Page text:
The 23rd of July 2023, one of the greatest days in the recent history of swimming, saw the oldest and 2nd newest world record on the books be wiped away. France’s Leon Marchand cruised by the 5460 days old record set by Michael Phelps in the men’s 400 IM, and Australia’s Ariarne Titmus took out the 117-day-old record of Summer McIntosh in the women’s 400 free.
Marchand’s time of 4:02.50 easily surpassed the 4:03.84 posted by Phelps back at the 2008 Olympic Games. A record that granted Phelps the accolade of holding a long course record for the longest time ever. He first broke the 400 IM record in 2002 and rebroke it a further seven times over the 21-year stretch he held it.
Titmus, one of many in a long line of Australian freestyle stars, took McIntosh’s 400 free record from 3:56.08 to 3:55.38 in a stunning performance. McIntosh held the record from her swim at the 2023 Canadian Trials, a meet that also saw her break the 400 IM record.
With Phelps’s name erased from the record board in the 400 IM, one must begin the search for the next oldest record that is waiting to be broken.
The now oldest LCM record on the books is not only a male swimming record but also held by a familiar name.
To be fair, he doesn’t hold it alone. One day after his 400 IM, the team of Phelps, Garrett Weber-Gale, Cullen Jones, and Jason Lezak came together to set a new benchmark in the 4×100 free relay. Their time of 3:08.24 shattered the previous record of 3:12.23, which coincidentally was set the night before, in the prelims, by Nathan Adrian, Cullen Jones, Ben Wildman-Tobriner, and Matt Grevers.
In the post-super suit era, only the American squad of Caeleb Dressel, Blake Pieroni, Bowe Becker, and Zach Apple have broken the 3:09 barrier; they swam 3:08.97 to win the gold at the Tokyo Olympics.
While relay teams have come close, it would take all four members to be firing on all cylinders to surpass this record, especially seeing as Lezak anchored in 46.06. Only Great Britain’s Duncan Scott and Australia’s Kyle Chalmers have been within half a second. Scott swam 46.14 in 2019, and Chalmers swam 46.44 in 2021.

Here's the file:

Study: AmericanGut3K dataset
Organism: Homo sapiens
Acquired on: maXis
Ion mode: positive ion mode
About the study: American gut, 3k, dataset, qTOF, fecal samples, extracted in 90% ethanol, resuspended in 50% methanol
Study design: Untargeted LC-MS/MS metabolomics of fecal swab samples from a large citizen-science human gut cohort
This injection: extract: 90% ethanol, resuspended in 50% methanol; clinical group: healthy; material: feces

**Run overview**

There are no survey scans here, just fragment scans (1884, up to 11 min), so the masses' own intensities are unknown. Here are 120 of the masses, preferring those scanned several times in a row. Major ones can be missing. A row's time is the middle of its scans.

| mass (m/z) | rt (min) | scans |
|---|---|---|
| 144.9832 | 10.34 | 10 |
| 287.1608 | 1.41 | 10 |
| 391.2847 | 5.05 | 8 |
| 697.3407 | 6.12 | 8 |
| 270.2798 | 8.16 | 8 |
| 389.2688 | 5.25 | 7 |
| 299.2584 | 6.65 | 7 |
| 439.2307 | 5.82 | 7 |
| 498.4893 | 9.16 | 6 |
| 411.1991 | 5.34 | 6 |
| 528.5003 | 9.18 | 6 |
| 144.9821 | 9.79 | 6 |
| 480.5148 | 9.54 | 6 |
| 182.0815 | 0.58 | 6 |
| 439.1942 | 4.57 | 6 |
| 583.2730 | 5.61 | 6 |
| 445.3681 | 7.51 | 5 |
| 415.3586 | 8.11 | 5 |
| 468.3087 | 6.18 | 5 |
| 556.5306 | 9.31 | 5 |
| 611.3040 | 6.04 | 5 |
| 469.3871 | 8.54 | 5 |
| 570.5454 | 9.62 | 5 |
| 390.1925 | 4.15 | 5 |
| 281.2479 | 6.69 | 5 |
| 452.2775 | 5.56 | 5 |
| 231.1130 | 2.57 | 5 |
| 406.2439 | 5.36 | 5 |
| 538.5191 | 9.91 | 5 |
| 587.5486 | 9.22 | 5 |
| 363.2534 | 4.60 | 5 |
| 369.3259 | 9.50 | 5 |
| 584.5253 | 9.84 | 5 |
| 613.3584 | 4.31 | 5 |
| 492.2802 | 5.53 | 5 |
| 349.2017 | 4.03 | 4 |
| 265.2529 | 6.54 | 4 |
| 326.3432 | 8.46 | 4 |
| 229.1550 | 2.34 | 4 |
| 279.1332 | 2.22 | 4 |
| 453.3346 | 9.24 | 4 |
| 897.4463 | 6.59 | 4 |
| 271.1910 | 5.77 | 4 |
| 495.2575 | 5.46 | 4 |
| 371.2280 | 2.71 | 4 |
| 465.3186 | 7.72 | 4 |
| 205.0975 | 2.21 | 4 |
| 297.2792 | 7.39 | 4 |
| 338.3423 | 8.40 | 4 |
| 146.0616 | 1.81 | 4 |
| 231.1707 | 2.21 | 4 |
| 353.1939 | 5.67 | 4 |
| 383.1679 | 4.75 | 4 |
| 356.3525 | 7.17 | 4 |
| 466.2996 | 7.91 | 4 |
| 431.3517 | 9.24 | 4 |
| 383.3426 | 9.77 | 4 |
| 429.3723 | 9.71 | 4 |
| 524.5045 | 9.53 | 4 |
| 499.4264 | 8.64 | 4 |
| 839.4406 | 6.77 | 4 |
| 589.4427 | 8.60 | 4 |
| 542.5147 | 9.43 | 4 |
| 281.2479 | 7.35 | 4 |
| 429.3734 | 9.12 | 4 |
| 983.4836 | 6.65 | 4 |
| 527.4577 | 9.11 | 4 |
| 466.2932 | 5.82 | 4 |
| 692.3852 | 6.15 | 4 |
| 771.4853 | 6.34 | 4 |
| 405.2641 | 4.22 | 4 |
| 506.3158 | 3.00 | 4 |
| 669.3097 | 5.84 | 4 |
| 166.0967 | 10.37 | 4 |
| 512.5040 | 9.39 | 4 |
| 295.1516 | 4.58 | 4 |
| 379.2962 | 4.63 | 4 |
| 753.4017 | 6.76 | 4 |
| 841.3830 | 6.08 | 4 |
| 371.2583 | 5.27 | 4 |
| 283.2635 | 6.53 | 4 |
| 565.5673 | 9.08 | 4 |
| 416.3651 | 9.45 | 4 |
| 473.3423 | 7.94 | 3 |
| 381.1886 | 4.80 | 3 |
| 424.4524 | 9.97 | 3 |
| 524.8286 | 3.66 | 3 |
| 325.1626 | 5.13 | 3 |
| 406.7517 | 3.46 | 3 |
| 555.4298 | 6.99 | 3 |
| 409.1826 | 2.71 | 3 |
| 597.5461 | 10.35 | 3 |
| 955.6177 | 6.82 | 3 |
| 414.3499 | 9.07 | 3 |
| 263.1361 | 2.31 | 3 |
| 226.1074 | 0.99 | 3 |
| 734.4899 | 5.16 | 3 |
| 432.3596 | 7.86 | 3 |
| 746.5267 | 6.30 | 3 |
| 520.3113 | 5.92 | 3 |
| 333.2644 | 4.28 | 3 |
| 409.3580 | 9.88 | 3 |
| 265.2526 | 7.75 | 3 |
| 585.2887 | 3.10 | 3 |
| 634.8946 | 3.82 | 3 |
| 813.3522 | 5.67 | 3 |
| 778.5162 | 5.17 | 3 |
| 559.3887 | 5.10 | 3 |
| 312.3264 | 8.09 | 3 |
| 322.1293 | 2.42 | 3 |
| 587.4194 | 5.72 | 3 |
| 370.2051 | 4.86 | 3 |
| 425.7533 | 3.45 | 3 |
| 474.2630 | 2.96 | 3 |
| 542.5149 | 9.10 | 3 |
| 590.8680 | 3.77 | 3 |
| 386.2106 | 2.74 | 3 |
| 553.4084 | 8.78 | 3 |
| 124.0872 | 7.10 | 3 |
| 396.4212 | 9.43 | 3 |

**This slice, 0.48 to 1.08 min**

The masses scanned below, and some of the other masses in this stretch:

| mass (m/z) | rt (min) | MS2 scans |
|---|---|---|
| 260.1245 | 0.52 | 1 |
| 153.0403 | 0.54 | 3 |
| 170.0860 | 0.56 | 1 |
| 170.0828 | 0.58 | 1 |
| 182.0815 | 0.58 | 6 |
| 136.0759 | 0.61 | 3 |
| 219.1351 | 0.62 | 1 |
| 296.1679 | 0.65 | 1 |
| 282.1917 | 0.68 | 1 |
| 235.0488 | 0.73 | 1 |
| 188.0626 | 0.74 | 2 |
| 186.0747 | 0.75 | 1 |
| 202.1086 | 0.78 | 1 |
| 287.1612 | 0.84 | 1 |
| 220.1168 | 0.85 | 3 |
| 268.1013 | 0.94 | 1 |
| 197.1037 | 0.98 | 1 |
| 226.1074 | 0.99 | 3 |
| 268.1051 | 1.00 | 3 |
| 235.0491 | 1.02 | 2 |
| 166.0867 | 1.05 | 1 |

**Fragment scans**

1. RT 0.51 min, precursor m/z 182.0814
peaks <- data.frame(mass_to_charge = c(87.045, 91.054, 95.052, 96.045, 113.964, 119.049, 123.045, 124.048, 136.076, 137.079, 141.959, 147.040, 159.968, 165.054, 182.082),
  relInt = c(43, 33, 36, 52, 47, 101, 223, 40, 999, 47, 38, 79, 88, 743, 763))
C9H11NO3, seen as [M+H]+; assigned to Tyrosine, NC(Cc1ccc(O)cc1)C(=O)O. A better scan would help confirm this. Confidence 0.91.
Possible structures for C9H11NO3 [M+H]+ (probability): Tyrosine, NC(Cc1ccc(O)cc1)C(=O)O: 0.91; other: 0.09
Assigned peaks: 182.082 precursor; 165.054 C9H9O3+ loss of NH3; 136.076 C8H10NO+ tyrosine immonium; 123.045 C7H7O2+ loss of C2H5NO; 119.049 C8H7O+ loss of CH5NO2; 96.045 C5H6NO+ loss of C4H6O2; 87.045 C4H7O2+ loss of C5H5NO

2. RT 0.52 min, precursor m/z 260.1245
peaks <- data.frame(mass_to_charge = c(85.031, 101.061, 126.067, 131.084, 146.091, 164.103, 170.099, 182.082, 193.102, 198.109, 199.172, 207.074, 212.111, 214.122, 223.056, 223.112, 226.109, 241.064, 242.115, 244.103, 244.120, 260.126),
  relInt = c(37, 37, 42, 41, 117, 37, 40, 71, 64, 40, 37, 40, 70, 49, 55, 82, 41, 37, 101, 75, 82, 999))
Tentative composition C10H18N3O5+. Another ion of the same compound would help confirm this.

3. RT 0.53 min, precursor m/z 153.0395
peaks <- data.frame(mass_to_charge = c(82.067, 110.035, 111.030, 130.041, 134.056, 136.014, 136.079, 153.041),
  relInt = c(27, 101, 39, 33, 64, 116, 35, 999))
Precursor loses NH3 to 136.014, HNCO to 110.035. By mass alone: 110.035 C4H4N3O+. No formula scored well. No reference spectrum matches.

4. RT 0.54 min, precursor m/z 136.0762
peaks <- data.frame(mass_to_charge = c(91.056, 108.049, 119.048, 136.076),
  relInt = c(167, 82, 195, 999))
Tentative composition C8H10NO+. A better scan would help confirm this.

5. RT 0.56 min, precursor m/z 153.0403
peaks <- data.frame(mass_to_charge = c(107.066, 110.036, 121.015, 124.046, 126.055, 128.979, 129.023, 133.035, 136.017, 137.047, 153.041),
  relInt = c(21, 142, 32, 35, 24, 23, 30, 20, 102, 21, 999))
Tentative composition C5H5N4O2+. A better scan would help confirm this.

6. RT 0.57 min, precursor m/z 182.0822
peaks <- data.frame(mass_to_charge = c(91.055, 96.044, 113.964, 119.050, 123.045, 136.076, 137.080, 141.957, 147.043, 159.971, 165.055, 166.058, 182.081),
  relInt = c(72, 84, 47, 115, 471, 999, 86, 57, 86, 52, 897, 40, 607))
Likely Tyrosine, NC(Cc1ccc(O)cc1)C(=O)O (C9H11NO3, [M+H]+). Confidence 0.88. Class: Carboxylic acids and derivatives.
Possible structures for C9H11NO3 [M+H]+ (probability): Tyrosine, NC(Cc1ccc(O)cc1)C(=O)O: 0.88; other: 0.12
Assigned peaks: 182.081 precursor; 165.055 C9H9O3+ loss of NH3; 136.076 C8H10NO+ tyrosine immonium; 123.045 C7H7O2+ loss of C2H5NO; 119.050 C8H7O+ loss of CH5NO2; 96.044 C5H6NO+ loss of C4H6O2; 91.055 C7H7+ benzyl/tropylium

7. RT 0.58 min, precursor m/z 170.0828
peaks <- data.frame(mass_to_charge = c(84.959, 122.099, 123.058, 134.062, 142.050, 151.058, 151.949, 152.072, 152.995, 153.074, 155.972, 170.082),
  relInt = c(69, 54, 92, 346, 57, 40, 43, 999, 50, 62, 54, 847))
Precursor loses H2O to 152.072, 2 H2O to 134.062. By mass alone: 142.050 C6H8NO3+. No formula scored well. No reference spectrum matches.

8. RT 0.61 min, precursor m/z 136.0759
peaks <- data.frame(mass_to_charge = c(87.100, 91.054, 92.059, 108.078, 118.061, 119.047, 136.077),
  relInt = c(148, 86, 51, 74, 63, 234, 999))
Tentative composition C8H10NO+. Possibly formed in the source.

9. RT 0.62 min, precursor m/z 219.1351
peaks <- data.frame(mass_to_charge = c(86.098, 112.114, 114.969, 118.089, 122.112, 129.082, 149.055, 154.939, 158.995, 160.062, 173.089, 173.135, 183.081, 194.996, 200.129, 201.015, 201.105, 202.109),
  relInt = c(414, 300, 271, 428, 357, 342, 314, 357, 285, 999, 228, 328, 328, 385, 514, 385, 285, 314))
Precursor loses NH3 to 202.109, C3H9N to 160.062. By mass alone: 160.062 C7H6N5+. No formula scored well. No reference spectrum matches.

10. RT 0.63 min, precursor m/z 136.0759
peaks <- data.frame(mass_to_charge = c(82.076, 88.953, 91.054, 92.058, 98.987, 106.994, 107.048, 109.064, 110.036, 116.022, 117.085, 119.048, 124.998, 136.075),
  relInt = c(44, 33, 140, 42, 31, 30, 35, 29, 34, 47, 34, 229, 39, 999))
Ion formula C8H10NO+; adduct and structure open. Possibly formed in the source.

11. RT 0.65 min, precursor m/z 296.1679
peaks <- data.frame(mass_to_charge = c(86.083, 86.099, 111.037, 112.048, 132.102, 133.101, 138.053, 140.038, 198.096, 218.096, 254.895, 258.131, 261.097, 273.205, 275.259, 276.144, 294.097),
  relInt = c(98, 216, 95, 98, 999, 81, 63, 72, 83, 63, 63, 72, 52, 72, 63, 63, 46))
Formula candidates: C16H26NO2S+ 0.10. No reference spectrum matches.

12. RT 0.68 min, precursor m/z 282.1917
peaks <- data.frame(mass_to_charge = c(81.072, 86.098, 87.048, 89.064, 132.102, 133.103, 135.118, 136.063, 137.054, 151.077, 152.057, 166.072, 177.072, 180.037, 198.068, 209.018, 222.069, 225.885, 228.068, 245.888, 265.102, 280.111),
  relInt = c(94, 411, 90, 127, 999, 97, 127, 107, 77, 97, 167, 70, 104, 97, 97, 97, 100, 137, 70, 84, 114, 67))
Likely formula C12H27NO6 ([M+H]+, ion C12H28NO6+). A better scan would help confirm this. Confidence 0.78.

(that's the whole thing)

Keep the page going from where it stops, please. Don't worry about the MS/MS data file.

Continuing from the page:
Looking at individual events, the oldest on the books currently is the men’s 400 freestyle, a record that dates back to the 2009 World Championships. It is one of five still on the books from that meet but was set the earliest in the program (the other records are the 200 free, 800 free, 200 back, and 4×200 free relay).
Germany’s Paul Biedermann swam 3:40.07 to take the record away from Ian Thorpe, who had held it from 2002 on. While the record has been thought of as nearly unassailable, this year’s Worlds saw two swimmers get within a second of that time. Sam Short and Ahmed Hafnaoui swam 3:40.68 and 3:40.70, the two closest times since Sun Yang swam 3:40.14 over a decade ago at the 2012 London Olympics.
Men’s Oldest LCM Records
|August 11th, 2008||4×100 Free Relay||Phelps, Weber-Gale, Jones, Lezak (USA)||3:08.24|
|July 26th, 2009||400 Free||Paul Biedermann (GER)||3:40.07|
|July 28th, 2009||200 Free||Paul Biedermann (GER)||1:42.00|
A few days after Titmus broke one of the newest world records on the book in the 400 free, her compatriot, Mollie O’Callaghan, took out the oldest women’s record on the books: Federica Pellegrini’s 200 free. Like Biederman’s, Pellegrini’s 1:52.98 was set at the 2009 World Championships in a supersuit.
Before 2023, only four swimmers had been within a second of Pellegrini’s time: Titmus in 2021 (1:53.09), Allison Schmitt in 2012 (1:53.61), Katie Ledecky in 2016 (1:53.73), Siobhan Haughey in 2021 (1:53.92).
However, this year saw O’Callaghan and McIntosh join the party, with the Aussie taking the gold and world record in a time of 1:52.85, making her only the second female to swim under the 1:53 barrier.
With the 200 free record gone, the women’s record board only contains one record left from the super-suit era, a testament to the depth and talent that has emerged in women’s swimming led by the aforementioned Titmus, O’Callaghan, Ledecky, McIntosh, as well as Sarah Sjostrom, Kaylee McKeown, Katinka Hosszu (by no means an exclusive list).
That one record is the 200 fly record held by China’s Liu Zige. Unlike the 200 free, this record was set at the Chinese National Games held in October of 2009. The record had been set by Mary Descenza in the heats of the 2009 World Champs and then broken a day later by Jessicah Schipper to rest at 2:03.41. Liu placed 2nd in the final with a time of 2:03.90 but took the event to a whole new level when she swam 2:01.81.
Since 2009 no swimmer has been within a second of that time; in fact, no swimmer has been within two seconds. The closest was Zhang Yufei, who swam 2:03.86 to win the gold at the Tokyo Olympics. Regan Smith is the only other swimmer to have swum sub 2:04 when she set the American record of 2:03.87 in June of this year.
Women’s Oldest LCM Records
|October 21st, 2009||200 Fly||Liu Zige (CHN)||2:01.81|
|July 5th, 2014||50 Fly||Sarah Sjostrom (SWE)||24.43|
|August 3rd, 2015||200 IM||Katinka Hosszu (HUN)||2:06.12|